As a trustee, you are a steward of public funds. This behooves you to be informed and educated regarding the rules for utilizing those funds, to maintain appropriate records to demonstrate compliance with those rules, and to report to government agencies to show that you are in compliance.
Usually Form 990 reports a process by which the board reviews the filing. This generally implies that every board member is representing that the information reported on the return is accurate.
Not everyone is an accountant, nor is it efficient for everyone to review the transactions that make up the numbers reported on the returns in detail. If the financials were subjected to an audit, you can reasonably rely on the auditing accounting firm and the audit committee regarding the actual numbers reported; however, there are several areas that require a board member’s attention so that the tax return can fulfill two of its primary purposes – compliance and transparency on the organization activities.
The Form 990 is a tool for the IRS and Attorney General to facilitate compliance for tax exempt organizations. The form is set up to accomplish what is arguably their primary goal: to help non-profit organizations stay compliant or help organizations identify areas where they may have compliance issues.
Checklist of Schedules
The third page of Form 990 (Part IV) is a checklist of required schedules. This list is a helpful tool to alert you to areas where issues could arise or where further disclosure may be required. If you read anything on the tax return pertaining to compliance, you will want to read through the questions in Parts IV, V and VI.
This could provide some insight regarding the most common oversights or pitfalls, which include reporting transactions with related parties or failing to file a required form or schedule.
Tell your Story
When a sophisticated donor is considering a contribution to your organization, the Form 990 is one document that they will likely be evaluating when making their decision to donate. This is an area where board members can really add value. If you were a potential donor and looked at the tax return alone, would you be motivated to donate to the organization? When deciding this, what are you looking at? Hint: It’s not all in the numbers.
Page 1 – Summary
This page is a quick snapshot of the organization. It provides a concise mission statement and a summary of financial activities and overall financial health. Are the financial activities and net assetspositive? Are the net assets declining?
Part III – Program Service Accomplishments
This section should be read word for word by every board member. You should question if this section highlights all of the great work that was done during the year.
- Are there measurable outcomes that can be showcased?
- Does the return “tell your story” and really demonstrate what the organization is doing?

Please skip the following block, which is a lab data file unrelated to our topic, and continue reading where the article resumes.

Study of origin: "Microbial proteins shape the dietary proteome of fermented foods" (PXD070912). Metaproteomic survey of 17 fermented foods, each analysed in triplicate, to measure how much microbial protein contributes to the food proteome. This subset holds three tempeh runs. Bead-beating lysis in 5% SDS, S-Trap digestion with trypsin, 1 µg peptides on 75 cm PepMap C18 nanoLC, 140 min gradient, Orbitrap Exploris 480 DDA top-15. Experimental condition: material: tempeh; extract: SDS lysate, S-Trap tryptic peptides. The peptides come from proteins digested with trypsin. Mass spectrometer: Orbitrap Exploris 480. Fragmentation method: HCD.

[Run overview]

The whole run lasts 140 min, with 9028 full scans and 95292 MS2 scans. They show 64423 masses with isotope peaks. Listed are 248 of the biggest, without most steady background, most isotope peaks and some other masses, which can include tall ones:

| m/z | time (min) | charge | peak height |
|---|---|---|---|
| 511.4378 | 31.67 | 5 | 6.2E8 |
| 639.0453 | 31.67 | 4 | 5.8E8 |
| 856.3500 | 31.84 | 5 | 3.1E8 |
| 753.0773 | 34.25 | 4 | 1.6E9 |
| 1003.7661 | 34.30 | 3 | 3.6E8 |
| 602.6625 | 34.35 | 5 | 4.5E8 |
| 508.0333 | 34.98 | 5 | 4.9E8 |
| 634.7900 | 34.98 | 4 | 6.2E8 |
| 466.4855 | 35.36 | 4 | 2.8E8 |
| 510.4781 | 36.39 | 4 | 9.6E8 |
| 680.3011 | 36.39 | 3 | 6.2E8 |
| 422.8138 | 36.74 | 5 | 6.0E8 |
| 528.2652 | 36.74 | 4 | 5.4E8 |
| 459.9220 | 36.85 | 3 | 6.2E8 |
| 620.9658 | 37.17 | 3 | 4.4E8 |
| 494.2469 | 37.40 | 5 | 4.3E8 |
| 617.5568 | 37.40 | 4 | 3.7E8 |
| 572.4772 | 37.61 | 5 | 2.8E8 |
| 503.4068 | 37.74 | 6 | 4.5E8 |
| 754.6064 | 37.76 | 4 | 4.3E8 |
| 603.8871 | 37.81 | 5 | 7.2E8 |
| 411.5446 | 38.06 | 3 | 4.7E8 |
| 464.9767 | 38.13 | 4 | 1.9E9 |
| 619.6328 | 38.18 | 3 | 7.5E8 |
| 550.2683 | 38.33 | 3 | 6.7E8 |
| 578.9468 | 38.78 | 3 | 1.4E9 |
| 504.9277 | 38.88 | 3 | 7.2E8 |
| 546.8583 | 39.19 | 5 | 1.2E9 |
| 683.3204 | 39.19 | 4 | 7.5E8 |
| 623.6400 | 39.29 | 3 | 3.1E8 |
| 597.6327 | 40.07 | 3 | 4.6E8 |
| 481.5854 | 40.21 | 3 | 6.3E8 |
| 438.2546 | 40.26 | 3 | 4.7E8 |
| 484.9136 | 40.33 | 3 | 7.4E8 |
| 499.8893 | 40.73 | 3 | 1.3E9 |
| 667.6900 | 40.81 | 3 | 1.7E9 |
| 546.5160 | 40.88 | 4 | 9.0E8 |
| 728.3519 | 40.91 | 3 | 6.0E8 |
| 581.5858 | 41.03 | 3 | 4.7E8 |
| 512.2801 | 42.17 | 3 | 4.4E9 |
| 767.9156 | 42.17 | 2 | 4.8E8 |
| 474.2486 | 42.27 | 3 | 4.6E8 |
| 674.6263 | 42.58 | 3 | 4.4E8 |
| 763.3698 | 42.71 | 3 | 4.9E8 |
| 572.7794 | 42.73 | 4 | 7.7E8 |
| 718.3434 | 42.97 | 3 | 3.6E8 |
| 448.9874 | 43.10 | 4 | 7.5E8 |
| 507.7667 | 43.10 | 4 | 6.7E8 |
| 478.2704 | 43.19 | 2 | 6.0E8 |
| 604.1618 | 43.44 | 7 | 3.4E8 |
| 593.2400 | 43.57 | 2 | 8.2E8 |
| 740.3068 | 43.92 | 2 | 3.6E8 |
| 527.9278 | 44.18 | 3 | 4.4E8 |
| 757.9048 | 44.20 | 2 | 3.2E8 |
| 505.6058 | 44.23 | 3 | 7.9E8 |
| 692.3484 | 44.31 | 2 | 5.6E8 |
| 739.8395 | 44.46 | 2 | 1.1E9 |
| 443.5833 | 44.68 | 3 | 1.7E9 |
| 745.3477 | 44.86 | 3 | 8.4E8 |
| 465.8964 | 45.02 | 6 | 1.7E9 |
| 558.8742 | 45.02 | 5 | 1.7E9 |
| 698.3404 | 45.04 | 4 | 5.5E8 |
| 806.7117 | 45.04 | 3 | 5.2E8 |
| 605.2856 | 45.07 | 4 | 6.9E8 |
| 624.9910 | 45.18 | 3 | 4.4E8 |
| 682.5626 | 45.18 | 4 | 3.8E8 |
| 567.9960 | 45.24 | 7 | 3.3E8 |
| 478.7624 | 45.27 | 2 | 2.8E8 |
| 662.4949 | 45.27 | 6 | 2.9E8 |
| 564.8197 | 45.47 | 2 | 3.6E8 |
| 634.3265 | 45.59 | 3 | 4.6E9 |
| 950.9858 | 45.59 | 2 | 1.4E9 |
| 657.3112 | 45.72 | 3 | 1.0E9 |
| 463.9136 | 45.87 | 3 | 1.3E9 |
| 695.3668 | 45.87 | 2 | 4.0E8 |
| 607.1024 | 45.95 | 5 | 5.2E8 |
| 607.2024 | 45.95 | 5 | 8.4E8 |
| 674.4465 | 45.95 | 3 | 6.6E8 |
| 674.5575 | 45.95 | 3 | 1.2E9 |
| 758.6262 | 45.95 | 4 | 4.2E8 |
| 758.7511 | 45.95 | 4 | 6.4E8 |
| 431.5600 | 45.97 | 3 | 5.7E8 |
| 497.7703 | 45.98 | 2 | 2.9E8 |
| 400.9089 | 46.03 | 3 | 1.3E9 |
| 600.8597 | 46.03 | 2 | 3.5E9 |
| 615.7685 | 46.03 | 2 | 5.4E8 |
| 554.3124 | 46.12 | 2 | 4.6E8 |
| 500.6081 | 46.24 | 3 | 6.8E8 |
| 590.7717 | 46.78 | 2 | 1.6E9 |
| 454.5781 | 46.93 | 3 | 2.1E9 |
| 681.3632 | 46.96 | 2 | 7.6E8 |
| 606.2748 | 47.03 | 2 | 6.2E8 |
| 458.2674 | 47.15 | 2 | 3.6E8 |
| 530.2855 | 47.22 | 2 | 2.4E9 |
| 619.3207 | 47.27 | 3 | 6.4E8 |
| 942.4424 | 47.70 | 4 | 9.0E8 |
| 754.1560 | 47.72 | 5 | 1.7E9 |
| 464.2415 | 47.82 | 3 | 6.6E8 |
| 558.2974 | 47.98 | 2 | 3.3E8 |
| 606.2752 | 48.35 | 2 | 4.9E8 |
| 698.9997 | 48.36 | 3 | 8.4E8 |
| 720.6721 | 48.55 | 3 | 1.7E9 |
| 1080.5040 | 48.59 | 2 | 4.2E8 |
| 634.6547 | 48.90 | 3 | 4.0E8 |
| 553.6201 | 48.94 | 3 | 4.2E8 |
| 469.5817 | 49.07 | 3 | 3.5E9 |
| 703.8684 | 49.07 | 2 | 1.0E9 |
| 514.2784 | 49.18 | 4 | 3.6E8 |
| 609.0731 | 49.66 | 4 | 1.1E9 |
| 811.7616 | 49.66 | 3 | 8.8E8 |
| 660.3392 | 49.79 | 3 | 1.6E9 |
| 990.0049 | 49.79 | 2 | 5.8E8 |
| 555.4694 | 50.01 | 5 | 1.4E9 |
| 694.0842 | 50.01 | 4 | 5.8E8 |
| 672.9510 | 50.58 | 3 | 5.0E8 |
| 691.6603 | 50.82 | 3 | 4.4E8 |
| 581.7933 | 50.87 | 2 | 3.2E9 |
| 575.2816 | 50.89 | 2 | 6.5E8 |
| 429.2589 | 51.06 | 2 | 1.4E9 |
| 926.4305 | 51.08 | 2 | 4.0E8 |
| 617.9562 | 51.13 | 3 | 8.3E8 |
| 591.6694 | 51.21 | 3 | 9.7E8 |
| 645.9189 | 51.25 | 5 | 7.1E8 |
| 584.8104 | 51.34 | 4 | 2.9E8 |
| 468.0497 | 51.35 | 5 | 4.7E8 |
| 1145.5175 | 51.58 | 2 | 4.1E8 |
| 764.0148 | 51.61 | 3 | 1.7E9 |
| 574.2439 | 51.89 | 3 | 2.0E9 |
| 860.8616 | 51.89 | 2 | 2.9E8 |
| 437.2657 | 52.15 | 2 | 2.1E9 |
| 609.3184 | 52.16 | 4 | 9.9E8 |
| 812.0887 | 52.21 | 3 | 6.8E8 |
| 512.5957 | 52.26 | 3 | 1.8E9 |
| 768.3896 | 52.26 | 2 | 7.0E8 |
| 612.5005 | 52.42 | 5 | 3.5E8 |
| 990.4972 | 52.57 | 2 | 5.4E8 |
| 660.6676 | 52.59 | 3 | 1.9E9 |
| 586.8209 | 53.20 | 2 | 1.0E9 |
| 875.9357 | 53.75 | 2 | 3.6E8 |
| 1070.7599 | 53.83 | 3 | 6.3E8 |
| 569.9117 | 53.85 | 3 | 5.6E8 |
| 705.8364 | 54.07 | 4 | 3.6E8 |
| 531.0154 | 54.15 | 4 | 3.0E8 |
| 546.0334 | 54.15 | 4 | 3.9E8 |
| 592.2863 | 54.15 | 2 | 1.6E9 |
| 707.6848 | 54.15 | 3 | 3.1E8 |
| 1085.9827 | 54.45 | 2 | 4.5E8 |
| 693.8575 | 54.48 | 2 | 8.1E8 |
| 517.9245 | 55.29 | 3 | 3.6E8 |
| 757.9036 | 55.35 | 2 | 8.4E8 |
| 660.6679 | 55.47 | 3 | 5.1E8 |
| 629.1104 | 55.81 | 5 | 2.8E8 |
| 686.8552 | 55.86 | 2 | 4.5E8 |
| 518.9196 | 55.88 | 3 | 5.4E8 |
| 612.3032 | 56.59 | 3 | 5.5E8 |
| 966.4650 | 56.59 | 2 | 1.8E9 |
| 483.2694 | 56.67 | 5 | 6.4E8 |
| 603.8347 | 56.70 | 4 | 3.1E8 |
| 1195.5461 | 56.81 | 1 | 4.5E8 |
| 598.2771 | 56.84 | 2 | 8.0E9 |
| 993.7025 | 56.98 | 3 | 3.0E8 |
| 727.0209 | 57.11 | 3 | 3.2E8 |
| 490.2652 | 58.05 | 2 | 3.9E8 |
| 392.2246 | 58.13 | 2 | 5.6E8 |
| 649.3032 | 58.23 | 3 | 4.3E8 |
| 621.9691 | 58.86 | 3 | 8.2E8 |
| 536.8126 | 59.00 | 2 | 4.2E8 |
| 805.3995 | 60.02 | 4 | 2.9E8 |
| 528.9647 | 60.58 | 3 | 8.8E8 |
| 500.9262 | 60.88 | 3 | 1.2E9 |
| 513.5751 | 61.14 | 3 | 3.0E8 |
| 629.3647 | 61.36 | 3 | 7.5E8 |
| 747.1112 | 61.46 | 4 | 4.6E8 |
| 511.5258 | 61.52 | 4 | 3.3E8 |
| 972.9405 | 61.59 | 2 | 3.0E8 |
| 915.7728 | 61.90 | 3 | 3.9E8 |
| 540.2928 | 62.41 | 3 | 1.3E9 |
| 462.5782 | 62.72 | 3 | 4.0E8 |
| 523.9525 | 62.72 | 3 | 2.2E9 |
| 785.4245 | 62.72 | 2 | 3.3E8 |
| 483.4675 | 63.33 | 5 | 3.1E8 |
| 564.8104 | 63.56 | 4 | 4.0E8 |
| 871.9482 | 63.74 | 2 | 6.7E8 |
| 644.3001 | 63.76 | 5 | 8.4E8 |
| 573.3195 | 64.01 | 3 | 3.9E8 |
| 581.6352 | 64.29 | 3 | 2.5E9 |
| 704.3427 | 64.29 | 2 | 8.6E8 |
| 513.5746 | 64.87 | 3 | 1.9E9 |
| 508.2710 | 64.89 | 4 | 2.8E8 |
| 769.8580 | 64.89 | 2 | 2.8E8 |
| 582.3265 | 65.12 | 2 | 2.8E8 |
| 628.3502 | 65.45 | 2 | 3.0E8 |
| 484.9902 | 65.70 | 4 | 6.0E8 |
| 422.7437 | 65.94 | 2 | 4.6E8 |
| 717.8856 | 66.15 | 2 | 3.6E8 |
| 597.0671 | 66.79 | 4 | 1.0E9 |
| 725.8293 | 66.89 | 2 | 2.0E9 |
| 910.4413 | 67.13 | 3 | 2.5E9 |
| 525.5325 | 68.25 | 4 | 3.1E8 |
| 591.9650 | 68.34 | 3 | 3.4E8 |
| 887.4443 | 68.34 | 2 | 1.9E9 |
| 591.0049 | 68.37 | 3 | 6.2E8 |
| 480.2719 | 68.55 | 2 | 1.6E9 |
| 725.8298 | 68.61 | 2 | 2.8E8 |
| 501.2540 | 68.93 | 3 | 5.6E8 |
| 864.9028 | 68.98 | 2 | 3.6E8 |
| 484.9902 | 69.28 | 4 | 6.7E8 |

- Is everything described consistent with what you know about the organization and consistent with what’s on the website?
- Are all of the programs described consistent with the organization’s charitable purpose (this was reported with the original application for exempt status)?
- Are there any typos?
- Is it too wordy and preventing a potential donor from getting to all of the “good stuff”?
Part VI, Section B – Policies
This section lists several best practice policies that are not IRS required policies, but may alert a donor (and an auditor) to red flag areas. For example, a donor may not want to contribute to an organization that does not have a conflict of interest policy.
- Can the organization say yes to all of the questions asking if certain policies are in place?
- Are these policies communicated and enforced, or is this the first you have heard about them?
What’s in the numbers?
If you want to drill in on what makes up the summary information reported on page 1, you can get a good idea about the bottom line by looking at the following:
- Part VIII – How much revenue was brought in? Is there unrelated business revenue?
- Part IX – How much of total expenses went to programs versus management or fundraising?
Public charities are required to be publicly funded. The Public Support Test is shown on Schedule A and is an indicator of an organization’s viability as an organization supported by a broad base of funding sources. To qualify as a public charity, an organization must be at least 33% publicly funded.
Officer and director compensation is a hot topic for donors. The amounts reported are important, but equally important is a description of the compensation policy to give these numbers context.
A side by side comparison to similar organizations may also shed some light on potential issues, such as expense allocations or compensation amounts.
If you have any questions about this please call your L&B professional at 858-558-9200.